TSURO – The Way of the Path, Calliope Games, 2004

8+, 2-8 players, 15 minutes, competitive abstract

The very first review we ever did on this site was of a classic game called Jailbreak in which players laid down cards and made lots of spaghetti roads in order to play a game of cops and robbers. It was fun, it was simple, and it’s no longer available. Tsuro takes a very similar concept but adds a touch of calm class to it. Instead of cartoon cops and robbers and little wooden cars, it carries a graceful air of a game that pretends it is thousands of years old. It’s smart and classy, but fundamentally an almost identical game.

Tsuro opened

“Since time began, the Dragon and the Phoenix have guarded over and guided the intertwining paths of life, maintaining the careful balance between the twin forces of choice and destiny. These two powerful beings share the noble task of overseeing the many roads that lead to divine wisdom. Through its masterful blend of strategy and chance, Tsuro represents the classic quest for enlightenment.” This is the introductory statement in the rules, indicating in a rather fanciful way that this game is part skill, part luck and that’s about all there is to it!

IMG_6244As abstract games go, it certainly oozes class. The marker stones have nice dragon engravings on them, are weighty and are good to hold in the hand. Only when you pick up quality pieces like this do you remember how nice it is to be holding something like that, even if you don’t hold it for very long. The tiles are also of a nice heavy card and the board has a nice design. In terms of components, it’s a nice game.

Game play is simple. Each player places their marker stone at one of the forty eight possible starting points around the board, and are dealt three tiles, which they keep secret. You play a path tile in front of your stone and then move your stone to the end of the path. Then you draw a tile. The winner of the game is the person who can keep their tile on the board for the longest. It’s a very simple game.

IMG_6246The challenge comes when your stone starts drawing close to another player’s stone. In the event that the two stones are facing the same blank space (pictured right) then the person who lays down the next tile gets to decide not only where their stone ends up, but where the stone of their opponent ends up. In the middle of the board, this can be anything from an inconvenience to a problem, but by the board edge, it invariably means game over for the player who isn’t laying down the tile, as you can see below, where the yellow player (me) is about to be steered off the board by the black player (my four-year old son).


 The game can take up to 8 players, but wit that many players you end up perhaps playing three tiles, four if you’re lucky, in the entire game. By that point, it’s totally a game of luck. Three or four players is really the sweet spot for this game because it allows you room to play strategically. Except there’s a problem. The problem is that there’s a very strong strategy to win this game, which I learned from my four-year-old son. Start in the corner, move along the edge as far as you can go, turn into the board once you get close to the corner, turn back and keep running a straight line back, if you can. While you’re just doing laps on your side of the board, the other players are duking it out against each other. That’s not a definite winning strategy, but if you get the tiles that allow you to do it, it’s a very strong strategy.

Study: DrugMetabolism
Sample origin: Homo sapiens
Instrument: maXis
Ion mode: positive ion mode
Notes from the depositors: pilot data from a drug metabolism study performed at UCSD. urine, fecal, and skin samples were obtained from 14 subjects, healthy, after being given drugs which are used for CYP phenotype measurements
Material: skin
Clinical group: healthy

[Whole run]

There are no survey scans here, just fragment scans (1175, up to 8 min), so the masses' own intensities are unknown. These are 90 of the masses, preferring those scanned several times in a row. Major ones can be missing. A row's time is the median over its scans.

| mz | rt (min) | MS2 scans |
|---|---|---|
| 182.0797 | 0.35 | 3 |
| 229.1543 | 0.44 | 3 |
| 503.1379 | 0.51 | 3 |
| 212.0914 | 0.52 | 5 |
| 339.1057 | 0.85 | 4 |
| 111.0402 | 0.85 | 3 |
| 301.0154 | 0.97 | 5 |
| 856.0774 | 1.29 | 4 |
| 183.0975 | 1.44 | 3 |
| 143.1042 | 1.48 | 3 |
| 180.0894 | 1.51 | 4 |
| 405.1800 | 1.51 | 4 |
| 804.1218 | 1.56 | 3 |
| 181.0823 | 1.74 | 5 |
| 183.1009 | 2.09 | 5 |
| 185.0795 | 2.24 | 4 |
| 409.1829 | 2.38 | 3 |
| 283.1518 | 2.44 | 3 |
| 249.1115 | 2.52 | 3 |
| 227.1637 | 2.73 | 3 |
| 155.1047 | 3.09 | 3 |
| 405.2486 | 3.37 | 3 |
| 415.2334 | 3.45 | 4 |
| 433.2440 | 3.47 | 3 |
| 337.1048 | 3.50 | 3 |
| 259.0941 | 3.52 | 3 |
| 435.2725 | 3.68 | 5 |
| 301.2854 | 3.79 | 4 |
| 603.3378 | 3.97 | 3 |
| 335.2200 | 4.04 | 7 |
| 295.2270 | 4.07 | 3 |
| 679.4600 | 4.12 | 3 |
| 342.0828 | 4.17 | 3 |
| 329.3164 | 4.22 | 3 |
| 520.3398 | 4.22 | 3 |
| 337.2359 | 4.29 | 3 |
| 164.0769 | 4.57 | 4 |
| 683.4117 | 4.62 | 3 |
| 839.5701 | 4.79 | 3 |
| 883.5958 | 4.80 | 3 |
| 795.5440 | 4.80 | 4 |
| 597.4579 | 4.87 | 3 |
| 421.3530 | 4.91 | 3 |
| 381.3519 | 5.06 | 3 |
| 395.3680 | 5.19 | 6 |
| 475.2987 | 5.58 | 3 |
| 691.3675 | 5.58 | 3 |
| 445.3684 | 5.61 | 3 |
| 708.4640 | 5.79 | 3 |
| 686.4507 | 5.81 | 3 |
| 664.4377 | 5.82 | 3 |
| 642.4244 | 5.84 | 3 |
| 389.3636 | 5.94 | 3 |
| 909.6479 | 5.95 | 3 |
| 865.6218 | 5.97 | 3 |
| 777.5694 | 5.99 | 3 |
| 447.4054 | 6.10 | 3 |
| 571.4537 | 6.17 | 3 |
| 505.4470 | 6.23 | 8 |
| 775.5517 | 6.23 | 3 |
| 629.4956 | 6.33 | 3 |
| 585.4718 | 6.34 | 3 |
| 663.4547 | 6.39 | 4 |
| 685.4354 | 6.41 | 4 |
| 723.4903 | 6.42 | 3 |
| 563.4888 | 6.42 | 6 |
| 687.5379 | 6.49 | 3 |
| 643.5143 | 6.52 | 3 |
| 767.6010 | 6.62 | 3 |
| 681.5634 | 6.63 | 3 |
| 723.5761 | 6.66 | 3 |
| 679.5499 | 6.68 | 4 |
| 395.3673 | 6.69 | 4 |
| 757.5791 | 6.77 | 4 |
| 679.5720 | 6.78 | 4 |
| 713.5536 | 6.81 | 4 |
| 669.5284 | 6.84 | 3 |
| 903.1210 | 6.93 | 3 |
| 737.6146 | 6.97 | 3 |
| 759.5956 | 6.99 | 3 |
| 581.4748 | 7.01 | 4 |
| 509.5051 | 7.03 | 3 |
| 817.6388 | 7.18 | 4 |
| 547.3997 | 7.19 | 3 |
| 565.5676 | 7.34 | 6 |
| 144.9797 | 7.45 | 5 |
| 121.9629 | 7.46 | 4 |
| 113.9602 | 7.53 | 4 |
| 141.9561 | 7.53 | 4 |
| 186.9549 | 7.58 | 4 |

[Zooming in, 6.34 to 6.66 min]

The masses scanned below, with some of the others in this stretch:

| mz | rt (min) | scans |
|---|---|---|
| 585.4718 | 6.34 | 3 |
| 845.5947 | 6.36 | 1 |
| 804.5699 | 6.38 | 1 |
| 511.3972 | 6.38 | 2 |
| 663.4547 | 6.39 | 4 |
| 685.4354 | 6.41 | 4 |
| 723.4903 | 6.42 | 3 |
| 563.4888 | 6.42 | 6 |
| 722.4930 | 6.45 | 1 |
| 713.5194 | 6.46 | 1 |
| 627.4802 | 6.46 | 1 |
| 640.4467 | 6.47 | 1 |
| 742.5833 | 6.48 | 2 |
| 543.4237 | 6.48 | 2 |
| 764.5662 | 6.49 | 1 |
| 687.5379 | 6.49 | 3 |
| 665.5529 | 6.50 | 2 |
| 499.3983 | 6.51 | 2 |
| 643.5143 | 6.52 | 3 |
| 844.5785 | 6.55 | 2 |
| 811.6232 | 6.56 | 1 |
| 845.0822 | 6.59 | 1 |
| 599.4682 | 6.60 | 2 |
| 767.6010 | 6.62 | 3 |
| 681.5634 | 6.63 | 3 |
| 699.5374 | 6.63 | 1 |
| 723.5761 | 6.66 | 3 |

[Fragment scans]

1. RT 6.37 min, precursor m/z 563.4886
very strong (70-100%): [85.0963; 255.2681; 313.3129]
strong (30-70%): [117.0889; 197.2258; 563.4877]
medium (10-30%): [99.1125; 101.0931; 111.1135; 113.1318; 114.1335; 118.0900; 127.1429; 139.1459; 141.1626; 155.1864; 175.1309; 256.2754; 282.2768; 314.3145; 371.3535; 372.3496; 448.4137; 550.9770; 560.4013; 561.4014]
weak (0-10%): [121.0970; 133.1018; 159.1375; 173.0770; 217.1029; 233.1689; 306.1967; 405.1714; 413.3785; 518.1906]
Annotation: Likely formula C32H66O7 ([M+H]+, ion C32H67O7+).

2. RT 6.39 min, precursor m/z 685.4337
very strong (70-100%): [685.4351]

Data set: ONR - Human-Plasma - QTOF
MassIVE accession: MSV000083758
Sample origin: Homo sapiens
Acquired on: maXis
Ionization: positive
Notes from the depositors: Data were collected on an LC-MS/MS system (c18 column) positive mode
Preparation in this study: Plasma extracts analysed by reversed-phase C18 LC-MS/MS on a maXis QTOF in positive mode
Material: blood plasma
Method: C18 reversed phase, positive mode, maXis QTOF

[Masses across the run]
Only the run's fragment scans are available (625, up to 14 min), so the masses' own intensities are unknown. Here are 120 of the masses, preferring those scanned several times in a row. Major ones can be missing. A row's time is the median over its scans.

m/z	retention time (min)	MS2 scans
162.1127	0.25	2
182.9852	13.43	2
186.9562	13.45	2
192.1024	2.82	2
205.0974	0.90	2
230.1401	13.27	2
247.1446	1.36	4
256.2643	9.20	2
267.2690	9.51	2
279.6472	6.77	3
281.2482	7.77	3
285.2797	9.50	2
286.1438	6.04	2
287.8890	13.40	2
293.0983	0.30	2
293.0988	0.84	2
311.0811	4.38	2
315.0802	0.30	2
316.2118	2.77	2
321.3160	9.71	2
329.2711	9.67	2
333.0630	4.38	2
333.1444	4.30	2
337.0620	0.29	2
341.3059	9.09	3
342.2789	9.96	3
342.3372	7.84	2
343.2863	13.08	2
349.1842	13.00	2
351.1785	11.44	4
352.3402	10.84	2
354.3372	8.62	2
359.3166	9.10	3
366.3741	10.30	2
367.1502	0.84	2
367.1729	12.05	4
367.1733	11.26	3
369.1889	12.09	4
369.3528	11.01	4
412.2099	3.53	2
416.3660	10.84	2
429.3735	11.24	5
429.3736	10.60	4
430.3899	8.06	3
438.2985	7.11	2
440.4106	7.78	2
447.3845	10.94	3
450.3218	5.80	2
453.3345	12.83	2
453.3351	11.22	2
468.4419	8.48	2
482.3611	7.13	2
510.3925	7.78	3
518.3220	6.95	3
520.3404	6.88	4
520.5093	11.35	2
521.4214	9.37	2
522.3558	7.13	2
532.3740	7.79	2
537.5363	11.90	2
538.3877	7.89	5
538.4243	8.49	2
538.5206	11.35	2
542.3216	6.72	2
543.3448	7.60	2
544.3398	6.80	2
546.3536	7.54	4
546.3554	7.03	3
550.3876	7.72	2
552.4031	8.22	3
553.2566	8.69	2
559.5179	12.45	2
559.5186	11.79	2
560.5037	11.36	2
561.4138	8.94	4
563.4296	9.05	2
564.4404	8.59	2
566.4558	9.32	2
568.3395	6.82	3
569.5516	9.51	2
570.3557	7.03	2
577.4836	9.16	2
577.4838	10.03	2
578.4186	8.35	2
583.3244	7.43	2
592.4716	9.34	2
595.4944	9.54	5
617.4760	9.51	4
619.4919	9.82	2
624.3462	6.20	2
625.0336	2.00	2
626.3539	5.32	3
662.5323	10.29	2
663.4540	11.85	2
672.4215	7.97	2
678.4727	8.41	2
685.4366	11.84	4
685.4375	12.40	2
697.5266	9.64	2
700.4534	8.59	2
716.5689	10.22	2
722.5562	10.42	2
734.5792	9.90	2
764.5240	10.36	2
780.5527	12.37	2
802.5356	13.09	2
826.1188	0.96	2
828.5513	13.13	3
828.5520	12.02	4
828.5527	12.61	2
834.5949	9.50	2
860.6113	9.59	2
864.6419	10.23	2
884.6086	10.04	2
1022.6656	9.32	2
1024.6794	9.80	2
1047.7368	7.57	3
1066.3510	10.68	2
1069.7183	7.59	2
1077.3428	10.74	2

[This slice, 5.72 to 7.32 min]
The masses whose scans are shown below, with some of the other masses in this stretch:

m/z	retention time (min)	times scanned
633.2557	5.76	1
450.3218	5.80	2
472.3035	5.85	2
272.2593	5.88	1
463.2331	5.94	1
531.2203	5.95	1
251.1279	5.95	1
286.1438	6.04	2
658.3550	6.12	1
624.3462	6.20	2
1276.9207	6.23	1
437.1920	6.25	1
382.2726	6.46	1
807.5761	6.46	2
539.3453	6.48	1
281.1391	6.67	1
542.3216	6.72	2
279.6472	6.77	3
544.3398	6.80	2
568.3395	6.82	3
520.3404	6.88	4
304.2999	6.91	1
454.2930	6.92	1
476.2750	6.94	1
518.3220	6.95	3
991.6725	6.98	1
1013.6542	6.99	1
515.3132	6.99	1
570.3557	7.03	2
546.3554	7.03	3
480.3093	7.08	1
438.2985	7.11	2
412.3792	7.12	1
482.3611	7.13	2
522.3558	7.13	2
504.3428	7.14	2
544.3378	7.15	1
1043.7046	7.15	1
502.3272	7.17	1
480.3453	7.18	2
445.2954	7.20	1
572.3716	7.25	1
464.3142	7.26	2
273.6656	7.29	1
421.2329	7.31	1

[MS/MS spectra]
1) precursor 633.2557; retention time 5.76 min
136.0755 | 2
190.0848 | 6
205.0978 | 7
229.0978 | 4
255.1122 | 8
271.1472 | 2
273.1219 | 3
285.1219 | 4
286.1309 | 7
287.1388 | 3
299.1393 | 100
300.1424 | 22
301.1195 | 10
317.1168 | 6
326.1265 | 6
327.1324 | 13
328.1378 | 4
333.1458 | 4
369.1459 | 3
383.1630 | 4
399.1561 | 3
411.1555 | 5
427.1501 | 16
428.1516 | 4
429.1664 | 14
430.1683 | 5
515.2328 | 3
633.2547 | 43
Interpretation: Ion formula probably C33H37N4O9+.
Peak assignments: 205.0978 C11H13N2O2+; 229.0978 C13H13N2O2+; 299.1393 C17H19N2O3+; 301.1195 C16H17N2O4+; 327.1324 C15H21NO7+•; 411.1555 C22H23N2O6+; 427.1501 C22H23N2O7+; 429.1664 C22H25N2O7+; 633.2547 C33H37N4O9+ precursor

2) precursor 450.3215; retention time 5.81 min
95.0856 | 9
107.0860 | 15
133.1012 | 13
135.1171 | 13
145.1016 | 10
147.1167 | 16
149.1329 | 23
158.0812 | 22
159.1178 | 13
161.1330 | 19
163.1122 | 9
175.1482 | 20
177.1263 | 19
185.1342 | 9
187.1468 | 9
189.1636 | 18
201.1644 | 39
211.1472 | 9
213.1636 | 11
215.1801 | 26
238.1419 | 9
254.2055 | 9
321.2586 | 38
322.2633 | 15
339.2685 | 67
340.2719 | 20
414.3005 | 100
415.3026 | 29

That said, there can be tense moments. In the picture above, for example, all three players ended up staring at the same blank space right in the middle of the board. That was exciting. (Note, by the way, the tiles that have slipped – that often happens and can be frustrating). This is certainly not a serious strategy game but it can be an excellent introduction to strategic thinking for young kids. Later versions of the game took Tsuro to see with little ships that were able to fire on each other. That certainly sounds more intriguing than this basic game.

So… let’s summarise…


  • The stones are lovely
  • The game play is simple – you can open it and be playing within five minutes
  • It’s a quick game
  • There’s a light amount of strategy


  • The more players, the more luck-based the game becomes
  • The tiles often slip on the board

Now let’s get some scores with our newly modified scoring system…

Accessibility vs Complexity: 9/10 –  You essentially open and play because the rules are on one side of a piece of paper.
Design: 6/10 – It effectively communicates a simple abstract idea and makes a fun game out of it and the component quality is nice
Skill Required: 3/10 – My four-year old won our first game.You don’t have to be a strategic genius to win at this game, and luck certainly plays a notable part, especially with more players.
Replayability: 9/10 – If you’ve got 15 minutes, this is a perfectly good game to bring out. At the time of writing, I’ve played more games of Tsuro in 2017 than any other game – twice as much as any other game, in fact.
Availability: 9/10 – Available in stores and online in the $20-$30 range. I’m not sure it’s
worth the upper limit of that range.
Final Score: It’s a simple, quick, harmless game. It’s great for family games sessions and good as an amuse-bouche to start off a more serious games evening. If your family just plays crappy old parlour games, this could be a good game to buy to help broaden their horizons. You’re not going to be retelling stories of the time when you laid that amazing tile the next day, but you’ll have fun while you play. You won’t find Enlightenment as it promised, but you’ll spend a fun ten to fifteen minutes. 55%.


“Why fight? Why not just sit here a while and consider greater things?”